On the other hand, those who are hostile to civilian firearms ownership were ever so quick to put forth a bewildering number of legislative restrictions on civilian rights to keep and bear arms. There were the usual idiotic suggestions that all would-be gun owners be required to undergo rigorous psychiatric screenings, limiting the number of firearms any one person was permitted to own, mandating training and licensing of all gun owners before allowing possession, etc. The typical knee-jerk attempts to keep firearms out of the hands of “undesirables”. The problem is that none of those measures would have prevented the most recent shooting, nor would they have prevented Columbine or Virginia Tech. The people who advocate restricting firearms to police and military personnel are also having trouble with the fact that all but one of the people killed and wounded in New York were shot by the supposedly well-trained police.
Once it became clear that NYPD had caused all but one of the casualties at the Empire State building, the story disappeared rapidly from the headlines.
Zen and the Cartoonist
If you haven’t already found it, please point your web browser to Zen Pencils. The artist takes quotes from literary or otherwise notable public figures and draws inspirational cartoons around those quotes. There are several strips which will probably make you think.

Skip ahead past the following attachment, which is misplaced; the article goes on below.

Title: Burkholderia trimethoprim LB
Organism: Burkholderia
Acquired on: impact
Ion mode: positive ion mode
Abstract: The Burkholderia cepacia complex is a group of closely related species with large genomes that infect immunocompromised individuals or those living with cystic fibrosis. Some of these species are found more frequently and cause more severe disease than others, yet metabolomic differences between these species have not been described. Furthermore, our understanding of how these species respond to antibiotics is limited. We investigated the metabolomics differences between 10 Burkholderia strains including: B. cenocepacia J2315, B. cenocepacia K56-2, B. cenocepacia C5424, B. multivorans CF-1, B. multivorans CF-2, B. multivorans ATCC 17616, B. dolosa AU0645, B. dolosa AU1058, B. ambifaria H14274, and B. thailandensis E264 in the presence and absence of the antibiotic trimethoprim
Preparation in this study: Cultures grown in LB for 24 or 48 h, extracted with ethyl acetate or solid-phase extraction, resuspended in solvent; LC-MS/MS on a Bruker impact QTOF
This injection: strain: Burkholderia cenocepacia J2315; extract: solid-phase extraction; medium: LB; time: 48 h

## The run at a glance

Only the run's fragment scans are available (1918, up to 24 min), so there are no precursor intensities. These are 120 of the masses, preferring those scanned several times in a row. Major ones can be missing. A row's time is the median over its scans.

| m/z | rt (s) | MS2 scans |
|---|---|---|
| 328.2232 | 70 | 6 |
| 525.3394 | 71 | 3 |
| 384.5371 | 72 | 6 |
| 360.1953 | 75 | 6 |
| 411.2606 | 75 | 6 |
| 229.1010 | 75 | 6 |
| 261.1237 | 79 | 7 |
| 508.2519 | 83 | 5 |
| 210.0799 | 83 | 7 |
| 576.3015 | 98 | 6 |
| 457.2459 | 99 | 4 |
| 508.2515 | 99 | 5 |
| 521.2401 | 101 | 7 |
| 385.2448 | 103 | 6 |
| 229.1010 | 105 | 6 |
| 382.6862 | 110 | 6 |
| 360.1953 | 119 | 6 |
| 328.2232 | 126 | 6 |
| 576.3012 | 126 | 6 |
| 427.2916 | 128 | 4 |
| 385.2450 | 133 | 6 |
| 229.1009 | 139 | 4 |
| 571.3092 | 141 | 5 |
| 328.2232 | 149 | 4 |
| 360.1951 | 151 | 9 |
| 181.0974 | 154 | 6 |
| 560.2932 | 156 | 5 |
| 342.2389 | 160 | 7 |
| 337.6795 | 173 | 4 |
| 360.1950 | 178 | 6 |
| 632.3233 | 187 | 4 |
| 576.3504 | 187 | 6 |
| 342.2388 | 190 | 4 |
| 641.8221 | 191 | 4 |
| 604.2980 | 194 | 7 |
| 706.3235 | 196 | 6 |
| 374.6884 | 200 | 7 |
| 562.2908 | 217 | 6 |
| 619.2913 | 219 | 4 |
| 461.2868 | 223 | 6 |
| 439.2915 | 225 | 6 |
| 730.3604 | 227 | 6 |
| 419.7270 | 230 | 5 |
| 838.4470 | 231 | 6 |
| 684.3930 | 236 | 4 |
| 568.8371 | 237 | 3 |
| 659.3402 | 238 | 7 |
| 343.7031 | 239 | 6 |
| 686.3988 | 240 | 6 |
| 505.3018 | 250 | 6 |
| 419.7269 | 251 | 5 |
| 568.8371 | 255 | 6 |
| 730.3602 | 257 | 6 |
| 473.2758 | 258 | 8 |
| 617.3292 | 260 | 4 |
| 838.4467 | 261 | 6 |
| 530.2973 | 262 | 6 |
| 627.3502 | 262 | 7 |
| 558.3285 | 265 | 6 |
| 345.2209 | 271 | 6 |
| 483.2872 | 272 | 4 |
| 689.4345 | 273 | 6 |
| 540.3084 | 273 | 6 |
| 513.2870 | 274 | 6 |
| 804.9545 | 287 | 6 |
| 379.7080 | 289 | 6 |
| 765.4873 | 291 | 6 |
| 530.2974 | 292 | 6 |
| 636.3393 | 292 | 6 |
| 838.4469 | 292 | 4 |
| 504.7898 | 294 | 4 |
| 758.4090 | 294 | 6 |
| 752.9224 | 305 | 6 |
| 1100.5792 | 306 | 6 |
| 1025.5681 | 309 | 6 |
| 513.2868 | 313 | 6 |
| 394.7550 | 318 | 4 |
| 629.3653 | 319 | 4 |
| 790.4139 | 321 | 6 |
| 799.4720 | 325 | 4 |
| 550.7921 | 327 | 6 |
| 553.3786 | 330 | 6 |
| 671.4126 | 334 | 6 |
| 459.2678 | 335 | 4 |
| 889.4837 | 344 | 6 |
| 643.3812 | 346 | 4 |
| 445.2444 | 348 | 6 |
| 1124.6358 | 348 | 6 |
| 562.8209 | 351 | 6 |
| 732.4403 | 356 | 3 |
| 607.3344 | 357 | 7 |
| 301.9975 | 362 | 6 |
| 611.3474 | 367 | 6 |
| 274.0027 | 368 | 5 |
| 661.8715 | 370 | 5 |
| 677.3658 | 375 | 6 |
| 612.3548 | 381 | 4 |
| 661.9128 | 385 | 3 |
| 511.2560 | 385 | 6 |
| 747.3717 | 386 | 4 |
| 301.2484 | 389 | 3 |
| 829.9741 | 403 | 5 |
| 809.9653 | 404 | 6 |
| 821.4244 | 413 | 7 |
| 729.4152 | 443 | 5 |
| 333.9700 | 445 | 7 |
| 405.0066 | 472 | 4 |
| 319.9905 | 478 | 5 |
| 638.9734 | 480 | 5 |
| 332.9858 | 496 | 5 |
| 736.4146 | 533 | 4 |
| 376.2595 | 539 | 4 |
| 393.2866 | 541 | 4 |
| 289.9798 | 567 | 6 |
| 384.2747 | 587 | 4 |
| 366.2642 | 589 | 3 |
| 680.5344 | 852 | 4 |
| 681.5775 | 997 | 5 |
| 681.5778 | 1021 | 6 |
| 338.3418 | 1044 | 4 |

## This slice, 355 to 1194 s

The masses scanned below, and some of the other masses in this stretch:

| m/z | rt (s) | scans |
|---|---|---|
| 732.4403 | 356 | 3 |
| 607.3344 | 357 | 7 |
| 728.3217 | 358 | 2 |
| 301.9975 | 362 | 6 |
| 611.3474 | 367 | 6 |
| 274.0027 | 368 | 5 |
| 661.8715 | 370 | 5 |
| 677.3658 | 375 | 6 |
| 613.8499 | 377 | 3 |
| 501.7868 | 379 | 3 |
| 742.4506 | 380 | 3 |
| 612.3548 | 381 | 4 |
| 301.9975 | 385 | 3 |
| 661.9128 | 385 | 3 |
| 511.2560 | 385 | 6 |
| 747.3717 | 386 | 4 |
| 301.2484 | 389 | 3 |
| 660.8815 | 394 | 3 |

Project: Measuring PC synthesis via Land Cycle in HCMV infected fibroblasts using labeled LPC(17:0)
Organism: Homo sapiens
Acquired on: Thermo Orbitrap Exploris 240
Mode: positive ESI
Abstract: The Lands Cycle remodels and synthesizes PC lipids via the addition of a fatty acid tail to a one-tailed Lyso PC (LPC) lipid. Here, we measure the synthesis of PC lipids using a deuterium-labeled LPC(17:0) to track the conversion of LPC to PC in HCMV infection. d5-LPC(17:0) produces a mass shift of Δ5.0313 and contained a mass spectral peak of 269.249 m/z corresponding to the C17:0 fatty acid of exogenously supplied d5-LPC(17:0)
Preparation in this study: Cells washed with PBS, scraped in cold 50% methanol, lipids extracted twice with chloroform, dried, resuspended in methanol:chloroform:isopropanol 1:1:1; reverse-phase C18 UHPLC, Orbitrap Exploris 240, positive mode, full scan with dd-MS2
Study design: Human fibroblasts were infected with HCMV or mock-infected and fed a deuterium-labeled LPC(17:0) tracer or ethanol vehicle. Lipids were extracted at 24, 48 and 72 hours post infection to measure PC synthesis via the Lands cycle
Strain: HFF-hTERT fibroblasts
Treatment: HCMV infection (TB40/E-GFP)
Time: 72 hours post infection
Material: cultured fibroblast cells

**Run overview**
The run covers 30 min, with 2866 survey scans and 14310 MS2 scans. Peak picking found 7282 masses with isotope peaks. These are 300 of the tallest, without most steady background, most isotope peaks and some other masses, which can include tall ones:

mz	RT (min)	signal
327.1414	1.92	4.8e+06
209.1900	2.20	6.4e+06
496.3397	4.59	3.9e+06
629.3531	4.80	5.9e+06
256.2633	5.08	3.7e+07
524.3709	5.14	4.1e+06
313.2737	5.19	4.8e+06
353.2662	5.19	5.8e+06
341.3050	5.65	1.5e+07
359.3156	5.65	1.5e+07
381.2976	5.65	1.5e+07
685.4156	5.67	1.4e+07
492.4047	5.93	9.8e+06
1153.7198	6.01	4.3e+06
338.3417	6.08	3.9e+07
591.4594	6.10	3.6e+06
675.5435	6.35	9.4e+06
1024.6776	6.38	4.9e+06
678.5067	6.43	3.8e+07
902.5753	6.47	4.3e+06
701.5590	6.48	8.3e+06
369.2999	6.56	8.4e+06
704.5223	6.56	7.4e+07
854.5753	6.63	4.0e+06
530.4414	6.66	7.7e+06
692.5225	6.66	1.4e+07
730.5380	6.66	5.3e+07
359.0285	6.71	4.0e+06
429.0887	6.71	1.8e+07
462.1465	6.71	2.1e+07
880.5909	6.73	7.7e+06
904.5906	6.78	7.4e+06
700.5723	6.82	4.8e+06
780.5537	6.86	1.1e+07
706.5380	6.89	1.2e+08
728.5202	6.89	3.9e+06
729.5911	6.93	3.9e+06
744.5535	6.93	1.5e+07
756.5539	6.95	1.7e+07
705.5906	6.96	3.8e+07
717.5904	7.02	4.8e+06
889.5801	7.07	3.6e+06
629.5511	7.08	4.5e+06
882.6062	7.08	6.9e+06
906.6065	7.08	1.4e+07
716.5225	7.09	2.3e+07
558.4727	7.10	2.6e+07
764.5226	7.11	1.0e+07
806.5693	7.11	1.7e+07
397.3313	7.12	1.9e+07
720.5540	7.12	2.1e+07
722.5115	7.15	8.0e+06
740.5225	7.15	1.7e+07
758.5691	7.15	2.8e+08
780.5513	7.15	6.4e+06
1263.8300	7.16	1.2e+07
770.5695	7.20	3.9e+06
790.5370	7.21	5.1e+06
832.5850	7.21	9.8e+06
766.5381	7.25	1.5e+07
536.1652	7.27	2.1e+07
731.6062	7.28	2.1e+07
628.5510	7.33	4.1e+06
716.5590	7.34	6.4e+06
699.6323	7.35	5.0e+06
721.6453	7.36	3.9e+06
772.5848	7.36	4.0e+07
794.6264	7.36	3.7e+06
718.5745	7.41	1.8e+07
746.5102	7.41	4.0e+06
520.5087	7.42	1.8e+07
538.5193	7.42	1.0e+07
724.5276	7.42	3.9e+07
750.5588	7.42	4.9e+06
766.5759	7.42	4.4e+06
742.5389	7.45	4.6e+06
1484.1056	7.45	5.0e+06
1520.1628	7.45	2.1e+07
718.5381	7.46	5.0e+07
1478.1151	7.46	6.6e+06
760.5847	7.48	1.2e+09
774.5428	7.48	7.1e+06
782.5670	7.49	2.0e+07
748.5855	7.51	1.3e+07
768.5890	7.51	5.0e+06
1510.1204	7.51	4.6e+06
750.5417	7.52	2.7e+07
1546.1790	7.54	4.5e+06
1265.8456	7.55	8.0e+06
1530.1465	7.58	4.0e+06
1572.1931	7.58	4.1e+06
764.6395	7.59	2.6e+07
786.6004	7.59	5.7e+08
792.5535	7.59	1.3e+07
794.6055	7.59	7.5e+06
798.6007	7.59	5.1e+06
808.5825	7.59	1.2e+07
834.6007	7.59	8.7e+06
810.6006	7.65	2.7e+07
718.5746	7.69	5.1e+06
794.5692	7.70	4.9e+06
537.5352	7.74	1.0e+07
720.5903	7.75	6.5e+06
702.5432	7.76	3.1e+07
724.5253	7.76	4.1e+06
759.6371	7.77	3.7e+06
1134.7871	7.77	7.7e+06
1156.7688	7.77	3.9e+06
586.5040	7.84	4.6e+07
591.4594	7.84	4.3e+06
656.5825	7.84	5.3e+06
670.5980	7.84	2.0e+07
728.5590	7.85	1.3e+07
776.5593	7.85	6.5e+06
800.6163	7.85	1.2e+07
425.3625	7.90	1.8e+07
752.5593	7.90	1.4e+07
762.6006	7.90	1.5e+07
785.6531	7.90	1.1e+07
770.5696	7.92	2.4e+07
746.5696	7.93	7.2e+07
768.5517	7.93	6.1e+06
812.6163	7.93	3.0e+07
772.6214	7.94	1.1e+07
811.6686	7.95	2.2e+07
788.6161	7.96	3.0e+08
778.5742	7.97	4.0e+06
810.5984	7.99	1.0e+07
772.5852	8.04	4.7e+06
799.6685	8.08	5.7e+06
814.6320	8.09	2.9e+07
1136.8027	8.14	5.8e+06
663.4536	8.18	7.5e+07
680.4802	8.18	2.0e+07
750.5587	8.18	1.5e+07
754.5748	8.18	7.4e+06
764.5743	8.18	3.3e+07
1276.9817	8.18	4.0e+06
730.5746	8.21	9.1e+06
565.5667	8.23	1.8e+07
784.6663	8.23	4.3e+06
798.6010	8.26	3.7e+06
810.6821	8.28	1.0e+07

Speaking of Cartoons
I note that Jen Breeden from The Devil’s Panties (one of the webcomics I read regularly) is trying an experiment at getting rid of advertisements. She is basically extorting money from her readers with the threat of allowing the ads to return. All seriousness aside, Jen asks her readers to donate money to defray the site’s operating expenses. As long as the donations exceed the cost of keeping her site running, she keeps the comic ad-free for the next month. Good for her. It seems to have been working so far. Please give her some money if you like her work.
That’s all for now. I shall withdraw until such time as some new public iniquity arises to wake me from my torpor and return to vent my spleen all over the internet. Given that this is an election year, it’s good odds that time might be measured in hours rather than days, but I’ll do my best to resist the temptation to wallow in the politics.
Current status: Annoyed
Current music: Mandelbrot Set by Jonathan Coulton